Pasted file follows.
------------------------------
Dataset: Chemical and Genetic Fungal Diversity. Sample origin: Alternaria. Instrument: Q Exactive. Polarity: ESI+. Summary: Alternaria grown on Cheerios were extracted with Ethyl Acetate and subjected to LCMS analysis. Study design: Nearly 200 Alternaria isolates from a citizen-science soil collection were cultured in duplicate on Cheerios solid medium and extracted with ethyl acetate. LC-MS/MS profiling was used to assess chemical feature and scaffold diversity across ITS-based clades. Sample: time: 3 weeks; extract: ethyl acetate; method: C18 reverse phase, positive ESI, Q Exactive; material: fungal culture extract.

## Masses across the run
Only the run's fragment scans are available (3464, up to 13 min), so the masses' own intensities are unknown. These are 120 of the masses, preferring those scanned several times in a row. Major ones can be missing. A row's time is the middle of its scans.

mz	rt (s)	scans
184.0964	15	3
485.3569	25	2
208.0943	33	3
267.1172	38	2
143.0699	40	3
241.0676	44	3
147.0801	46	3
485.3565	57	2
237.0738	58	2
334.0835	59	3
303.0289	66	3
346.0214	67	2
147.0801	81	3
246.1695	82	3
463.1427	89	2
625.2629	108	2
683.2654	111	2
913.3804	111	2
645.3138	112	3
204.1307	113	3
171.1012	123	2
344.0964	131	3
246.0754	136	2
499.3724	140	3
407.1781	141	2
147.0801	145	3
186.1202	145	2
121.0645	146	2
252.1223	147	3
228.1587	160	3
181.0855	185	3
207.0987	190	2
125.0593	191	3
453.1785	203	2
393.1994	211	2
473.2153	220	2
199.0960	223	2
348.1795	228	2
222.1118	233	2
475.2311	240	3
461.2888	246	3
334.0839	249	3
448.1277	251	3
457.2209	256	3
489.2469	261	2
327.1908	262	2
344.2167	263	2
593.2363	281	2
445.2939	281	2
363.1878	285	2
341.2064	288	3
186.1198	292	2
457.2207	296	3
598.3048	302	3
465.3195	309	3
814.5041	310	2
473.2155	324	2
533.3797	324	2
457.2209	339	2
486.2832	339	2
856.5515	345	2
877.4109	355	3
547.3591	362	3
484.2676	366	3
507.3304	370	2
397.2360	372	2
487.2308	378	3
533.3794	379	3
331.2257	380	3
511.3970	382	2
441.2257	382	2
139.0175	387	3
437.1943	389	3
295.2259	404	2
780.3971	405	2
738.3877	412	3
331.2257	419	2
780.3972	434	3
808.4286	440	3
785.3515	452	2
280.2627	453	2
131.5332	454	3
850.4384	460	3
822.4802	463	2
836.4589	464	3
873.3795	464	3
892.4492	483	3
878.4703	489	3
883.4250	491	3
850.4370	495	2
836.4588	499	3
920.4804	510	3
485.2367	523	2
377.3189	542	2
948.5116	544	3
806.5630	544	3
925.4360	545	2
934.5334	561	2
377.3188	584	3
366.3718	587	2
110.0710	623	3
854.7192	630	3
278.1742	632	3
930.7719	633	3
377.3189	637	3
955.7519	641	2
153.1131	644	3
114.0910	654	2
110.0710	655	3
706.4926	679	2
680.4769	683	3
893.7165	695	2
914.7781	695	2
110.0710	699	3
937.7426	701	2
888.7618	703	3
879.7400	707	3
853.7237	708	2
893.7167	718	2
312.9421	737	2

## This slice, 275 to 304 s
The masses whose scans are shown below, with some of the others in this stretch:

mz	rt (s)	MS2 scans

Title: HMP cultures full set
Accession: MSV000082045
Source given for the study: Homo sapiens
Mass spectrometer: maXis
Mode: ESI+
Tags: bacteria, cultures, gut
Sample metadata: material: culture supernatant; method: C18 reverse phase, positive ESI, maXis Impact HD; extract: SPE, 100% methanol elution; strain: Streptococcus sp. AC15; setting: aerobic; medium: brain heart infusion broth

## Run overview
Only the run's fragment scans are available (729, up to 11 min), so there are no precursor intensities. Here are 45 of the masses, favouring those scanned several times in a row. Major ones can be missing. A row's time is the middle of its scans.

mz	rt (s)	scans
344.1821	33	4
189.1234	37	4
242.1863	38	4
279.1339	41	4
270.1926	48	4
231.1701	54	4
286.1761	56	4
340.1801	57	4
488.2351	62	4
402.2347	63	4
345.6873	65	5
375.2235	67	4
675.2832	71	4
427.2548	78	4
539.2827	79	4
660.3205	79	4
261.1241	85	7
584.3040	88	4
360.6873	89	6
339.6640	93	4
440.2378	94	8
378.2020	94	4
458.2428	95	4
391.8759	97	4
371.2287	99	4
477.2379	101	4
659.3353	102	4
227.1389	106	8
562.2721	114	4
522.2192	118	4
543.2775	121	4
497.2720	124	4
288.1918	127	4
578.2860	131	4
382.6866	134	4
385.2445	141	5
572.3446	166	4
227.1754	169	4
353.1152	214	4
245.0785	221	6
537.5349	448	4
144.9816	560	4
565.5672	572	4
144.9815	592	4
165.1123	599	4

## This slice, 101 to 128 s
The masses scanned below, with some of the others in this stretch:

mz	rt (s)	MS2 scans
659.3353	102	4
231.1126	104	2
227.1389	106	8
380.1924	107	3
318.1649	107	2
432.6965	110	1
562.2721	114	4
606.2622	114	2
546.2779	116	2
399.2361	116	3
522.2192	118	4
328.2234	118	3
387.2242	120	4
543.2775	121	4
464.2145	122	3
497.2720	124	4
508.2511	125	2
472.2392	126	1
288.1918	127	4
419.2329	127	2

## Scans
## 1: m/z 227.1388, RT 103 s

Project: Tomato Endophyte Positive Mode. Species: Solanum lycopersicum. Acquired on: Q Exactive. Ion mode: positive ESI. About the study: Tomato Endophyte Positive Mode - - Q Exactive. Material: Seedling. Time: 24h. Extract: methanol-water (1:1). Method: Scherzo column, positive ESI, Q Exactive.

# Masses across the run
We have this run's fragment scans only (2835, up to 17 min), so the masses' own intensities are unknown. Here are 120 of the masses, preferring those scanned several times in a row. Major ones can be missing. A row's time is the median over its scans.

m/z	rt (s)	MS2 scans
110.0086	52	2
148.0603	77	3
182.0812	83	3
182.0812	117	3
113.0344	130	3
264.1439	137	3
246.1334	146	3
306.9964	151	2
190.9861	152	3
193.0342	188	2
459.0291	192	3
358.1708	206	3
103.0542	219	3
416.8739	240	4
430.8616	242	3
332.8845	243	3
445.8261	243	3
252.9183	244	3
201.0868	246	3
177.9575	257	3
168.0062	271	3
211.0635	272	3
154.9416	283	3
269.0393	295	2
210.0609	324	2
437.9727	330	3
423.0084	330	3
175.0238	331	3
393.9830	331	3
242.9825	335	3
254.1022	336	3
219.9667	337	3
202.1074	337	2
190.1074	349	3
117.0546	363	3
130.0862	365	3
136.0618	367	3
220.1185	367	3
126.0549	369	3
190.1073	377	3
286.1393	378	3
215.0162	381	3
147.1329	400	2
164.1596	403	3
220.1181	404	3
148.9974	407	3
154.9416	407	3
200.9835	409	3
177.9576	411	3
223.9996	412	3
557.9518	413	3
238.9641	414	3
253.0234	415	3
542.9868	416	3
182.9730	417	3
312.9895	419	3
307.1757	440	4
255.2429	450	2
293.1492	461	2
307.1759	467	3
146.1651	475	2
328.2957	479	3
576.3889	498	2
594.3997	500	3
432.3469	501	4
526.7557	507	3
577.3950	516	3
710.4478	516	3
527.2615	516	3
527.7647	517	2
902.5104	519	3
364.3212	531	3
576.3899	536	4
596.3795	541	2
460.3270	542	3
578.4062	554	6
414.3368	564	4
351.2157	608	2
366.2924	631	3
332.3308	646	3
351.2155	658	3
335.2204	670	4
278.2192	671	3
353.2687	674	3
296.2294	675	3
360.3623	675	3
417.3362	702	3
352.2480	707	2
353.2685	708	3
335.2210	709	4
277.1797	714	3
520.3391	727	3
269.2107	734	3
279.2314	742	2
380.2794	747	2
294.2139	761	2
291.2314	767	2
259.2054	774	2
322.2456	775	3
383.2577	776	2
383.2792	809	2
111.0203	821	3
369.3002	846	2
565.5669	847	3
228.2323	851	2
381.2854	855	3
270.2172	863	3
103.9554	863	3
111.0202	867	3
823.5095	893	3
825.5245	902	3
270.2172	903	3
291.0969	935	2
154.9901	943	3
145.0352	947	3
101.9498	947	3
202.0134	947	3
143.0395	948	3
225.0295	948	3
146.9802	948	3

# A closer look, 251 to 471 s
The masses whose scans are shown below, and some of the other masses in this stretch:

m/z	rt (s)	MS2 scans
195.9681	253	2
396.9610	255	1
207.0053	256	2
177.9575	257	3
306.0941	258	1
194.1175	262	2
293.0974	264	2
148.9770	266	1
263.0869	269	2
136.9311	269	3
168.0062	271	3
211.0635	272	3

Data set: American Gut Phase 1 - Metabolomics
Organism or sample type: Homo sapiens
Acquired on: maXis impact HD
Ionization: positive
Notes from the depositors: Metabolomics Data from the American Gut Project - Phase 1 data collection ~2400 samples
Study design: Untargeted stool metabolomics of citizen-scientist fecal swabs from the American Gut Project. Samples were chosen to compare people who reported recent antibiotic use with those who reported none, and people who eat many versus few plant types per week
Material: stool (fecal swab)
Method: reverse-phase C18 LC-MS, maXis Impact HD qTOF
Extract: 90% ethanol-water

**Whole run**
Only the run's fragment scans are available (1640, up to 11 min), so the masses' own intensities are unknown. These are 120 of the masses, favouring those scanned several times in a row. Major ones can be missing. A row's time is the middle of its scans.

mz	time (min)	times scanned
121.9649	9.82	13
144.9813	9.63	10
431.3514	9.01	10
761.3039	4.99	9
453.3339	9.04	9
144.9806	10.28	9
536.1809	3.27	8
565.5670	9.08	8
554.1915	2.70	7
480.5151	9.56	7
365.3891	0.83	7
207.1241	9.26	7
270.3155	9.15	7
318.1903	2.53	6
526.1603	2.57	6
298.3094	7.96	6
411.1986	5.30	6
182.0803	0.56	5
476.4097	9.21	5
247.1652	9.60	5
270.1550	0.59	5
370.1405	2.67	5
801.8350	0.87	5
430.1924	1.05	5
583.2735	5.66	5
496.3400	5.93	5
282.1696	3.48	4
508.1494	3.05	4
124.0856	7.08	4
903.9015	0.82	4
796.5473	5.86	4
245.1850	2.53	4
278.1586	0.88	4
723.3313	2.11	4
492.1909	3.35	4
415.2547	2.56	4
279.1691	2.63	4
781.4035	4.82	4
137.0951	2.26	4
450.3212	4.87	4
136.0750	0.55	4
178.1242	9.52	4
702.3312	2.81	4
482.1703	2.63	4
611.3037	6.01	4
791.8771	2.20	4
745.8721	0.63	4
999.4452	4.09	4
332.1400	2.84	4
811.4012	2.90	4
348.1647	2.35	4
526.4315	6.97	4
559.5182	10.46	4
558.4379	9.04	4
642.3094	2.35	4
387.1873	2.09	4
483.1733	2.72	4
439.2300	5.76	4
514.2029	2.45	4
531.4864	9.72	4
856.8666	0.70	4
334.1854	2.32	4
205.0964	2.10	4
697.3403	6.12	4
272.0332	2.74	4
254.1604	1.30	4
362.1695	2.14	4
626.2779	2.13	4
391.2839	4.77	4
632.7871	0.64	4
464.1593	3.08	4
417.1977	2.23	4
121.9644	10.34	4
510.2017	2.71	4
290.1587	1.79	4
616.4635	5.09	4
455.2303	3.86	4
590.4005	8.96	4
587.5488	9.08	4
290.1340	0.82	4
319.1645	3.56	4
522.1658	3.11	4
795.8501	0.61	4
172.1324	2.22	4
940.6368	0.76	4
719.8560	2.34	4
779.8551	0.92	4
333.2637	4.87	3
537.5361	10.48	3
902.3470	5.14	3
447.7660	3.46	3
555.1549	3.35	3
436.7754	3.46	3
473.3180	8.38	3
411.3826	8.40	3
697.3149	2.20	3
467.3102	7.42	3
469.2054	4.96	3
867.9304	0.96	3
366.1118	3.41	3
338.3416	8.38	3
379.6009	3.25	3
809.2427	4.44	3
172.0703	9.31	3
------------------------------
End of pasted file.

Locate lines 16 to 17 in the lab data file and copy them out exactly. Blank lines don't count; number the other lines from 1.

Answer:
346.0214	67	2
147.0801	81	3